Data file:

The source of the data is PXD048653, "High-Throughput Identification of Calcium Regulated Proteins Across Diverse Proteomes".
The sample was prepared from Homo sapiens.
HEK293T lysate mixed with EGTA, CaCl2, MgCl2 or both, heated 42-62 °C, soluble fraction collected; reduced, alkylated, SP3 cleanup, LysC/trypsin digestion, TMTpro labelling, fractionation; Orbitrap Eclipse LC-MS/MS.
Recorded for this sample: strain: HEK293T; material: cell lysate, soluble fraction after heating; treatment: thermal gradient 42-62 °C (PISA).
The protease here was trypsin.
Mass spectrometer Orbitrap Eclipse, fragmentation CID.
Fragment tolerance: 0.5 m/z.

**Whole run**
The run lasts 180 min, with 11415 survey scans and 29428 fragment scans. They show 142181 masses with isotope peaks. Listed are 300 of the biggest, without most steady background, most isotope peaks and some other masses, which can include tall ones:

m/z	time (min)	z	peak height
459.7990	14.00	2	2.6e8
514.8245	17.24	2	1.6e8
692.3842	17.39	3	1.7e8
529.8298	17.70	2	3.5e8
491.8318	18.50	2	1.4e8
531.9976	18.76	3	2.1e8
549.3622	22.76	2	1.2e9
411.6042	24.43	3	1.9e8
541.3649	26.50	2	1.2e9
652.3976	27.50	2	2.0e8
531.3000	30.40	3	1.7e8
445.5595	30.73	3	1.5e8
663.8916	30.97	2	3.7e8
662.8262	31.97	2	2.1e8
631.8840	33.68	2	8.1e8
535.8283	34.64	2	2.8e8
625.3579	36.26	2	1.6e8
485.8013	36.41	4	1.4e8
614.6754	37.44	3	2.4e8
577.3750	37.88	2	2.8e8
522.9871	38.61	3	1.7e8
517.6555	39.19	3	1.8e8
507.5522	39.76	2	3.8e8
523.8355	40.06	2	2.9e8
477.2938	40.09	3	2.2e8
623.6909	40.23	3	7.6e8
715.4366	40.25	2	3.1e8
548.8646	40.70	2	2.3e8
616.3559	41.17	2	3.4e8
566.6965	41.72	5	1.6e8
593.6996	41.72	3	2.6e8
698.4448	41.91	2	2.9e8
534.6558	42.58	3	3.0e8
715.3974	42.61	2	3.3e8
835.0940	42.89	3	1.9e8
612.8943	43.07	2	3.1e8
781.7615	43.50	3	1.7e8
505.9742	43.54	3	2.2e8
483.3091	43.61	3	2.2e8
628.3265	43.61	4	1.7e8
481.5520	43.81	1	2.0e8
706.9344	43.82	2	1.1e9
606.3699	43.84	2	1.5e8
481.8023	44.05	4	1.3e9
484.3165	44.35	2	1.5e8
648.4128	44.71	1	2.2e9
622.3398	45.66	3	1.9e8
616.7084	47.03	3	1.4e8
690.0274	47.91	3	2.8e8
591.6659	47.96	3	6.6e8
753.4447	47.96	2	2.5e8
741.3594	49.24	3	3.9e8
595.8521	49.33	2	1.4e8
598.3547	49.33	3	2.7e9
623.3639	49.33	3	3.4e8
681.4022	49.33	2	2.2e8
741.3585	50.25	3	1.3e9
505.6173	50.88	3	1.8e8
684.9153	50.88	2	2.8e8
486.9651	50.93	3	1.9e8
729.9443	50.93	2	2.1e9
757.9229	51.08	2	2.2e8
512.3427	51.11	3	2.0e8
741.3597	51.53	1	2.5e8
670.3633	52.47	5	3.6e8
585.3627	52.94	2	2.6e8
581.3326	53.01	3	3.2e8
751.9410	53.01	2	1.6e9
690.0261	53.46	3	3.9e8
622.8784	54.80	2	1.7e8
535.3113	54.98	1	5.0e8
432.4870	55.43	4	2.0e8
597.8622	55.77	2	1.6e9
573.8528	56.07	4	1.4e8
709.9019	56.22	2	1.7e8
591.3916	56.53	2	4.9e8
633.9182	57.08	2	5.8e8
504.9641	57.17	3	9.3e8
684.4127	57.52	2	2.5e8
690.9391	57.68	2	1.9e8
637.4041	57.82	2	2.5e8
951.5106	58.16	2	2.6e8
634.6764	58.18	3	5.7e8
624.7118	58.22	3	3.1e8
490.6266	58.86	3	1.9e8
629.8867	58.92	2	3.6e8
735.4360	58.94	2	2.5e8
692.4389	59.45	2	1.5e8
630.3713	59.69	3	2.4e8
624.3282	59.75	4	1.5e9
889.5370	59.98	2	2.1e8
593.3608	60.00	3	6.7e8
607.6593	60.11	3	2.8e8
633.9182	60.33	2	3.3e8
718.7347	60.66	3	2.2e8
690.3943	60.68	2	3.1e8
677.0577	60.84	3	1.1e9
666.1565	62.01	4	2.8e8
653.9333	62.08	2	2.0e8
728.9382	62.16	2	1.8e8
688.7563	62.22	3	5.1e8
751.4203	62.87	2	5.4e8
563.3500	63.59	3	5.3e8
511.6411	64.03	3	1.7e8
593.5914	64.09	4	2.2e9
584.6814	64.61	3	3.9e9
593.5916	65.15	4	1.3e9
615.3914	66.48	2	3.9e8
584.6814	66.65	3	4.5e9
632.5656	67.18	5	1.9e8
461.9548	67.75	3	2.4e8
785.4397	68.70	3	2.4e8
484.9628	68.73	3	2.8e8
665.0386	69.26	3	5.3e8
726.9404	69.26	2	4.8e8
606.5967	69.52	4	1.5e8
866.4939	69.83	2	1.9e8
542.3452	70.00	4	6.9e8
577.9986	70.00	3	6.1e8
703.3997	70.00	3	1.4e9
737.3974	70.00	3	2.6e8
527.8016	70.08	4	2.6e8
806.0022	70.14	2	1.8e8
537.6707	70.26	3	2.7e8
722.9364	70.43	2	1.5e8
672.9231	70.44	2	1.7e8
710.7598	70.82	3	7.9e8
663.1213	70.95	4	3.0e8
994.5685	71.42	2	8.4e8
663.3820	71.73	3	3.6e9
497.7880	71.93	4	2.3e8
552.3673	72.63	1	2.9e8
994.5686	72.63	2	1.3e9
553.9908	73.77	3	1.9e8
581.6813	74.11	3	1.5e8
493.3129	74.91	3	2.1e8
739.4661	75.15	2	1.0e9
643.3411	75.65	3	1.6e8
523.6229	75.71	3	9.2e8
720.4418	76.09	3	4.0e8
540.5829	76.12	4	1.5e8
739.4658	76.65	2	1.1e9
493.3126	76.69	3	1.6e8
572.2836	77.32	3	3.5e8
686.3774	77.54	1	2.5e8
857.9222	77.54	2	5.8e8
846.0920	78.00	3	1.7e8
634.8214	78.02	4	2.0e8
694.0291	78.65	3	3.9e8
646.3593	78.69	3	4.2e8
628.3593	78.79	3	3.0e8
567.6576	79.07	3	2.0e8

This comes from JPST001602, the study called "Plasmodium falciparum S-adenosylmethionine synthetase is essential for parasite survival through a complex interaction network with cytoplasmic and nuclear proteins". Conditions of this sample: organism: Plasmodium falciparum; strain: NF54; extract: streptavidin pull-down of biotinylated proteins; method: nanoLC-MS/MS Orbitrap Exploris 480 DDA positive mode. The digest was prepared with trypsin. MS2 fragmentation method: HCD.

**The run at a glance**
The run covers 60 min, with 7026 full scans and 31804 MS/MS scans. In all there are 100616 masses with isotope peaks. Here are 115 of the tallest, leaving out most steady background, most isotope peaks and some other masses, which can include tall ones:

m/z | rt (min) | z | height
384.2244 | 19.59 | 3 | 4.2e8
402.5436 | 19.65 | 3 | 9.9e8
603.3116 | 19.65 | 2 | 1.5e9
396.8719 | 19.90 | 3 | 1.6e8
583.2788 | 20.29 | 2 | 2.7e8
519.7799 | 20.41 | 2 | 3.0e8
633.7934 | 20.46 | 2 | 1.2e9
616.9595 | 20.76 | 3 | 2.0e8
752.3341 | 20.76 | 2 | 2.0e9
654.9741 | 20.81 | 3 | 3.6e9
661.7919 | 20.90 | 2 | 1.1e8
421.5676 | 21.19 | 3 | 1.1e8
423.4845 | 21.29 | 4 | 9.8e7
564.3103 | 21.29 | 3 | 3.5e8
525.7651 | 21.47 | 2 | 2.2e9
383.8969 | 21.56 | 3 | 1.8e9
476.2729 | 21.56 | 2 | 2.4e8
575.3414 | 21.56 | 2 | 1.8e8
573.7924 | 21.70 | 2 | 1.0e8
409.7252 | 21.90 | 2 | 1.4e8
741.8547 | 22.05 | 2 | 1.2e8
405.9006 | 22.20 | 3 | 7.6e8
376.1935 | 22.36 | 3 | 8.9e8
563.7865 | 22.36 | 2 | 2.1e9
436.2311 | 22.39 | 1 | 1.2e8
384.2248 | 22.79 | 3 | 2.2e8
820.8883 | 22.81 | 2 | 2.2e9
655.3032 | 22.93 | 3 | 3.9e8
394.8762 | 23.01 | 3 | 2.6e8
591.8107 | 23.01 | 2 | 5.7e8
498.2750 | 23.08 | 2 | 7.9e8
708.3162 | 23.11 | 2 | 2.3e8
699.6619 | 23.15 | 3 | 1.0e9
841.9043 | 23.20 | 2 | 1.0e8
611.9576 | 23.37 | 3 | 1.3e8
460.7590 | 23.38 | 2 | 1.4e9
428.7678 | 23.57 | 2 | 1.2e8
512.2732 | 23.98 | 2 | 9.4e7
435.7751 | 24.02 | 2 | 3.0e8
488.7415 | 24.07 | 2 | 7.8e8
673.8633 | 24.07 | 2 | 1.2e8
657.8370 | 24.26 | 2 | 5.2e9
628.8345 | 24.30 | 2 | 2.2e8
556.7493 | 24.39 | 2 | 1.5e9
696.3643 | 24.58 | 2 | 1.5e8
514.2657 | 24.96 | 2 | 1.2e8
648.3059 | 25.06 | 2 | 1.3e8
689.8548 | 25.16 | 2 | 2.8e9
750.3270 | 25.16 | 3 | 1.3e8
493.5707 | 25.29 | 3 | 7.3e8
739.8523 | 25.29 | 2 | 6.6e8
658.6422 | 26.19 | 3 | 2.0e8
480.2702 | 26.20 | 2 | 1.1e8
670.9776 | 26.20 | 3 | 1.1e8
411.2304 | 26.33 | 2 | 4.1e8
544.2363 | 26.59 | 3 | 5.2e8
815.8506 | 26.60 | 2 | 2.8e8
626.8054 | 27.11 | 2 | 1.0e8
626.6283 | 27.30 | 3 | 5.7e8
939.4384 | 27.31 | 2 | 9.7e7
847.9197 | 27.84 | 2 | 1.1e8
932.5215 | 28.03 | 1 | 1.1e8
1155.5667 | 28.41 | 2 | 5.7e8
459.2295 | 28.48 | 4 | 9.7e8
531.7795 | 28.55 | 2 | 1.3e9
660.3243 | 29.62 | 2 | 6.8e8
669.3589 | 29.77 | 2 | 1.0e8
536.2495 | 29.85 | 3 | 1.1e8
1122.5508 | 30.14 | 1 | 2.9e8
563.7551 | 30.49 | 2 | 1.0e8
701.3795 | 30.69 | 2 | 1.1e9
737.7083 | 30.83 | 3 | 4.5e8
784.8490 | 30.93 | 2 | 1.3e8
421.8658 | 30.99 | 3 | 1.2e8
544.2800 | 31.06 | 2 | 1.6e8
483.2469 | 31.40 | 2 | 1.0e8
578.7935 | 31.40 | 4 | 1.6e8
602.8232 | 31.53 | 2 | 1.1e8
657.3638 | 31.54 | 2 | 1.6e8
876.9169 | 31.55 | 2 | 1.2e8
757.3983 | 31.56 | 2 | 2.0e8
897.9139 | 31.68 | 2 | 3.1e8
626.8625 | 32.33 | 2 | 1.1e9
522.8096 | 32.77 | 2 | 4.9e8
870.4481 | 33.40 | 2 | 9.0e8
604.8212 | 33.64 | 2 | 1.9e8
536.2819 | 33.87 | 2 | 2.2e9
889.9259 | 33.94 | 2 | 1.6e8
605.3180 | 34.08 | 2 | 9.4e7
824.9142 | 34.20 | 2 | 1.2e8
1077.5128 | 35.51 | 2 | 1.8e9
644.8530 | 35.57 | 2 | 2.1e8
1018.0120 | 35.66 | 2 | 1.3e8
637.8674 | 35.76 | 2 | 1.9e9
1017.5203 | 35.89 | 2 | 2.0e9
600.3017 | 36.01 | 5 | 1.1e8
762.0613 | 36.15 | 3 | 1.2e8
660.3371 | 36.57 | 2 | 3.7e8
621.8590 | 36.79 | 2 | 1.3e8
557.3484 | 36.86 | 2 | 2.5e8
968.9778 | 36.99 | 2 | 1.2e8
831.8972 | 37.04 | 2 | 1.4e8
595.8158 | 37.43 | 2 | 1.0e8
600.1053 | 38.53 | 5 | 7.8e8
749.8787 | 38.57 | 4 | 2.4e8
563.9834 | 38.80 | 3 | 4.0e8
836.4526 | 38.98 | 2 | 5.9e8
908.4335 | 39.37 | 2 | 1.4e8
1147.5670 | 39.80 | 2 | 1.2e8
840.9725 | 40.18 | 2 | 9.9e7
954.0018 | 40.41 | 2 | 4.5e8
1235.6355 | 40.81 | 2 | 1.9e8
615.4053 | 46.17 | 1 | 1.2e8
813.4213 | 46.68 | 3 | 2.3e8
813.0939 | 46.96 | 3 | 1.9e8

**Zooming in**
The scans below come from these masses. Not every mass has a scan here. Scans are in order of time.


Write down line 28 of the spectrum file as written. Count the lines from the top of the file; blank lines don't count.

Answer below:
485.8013	36.41	4	1.4e8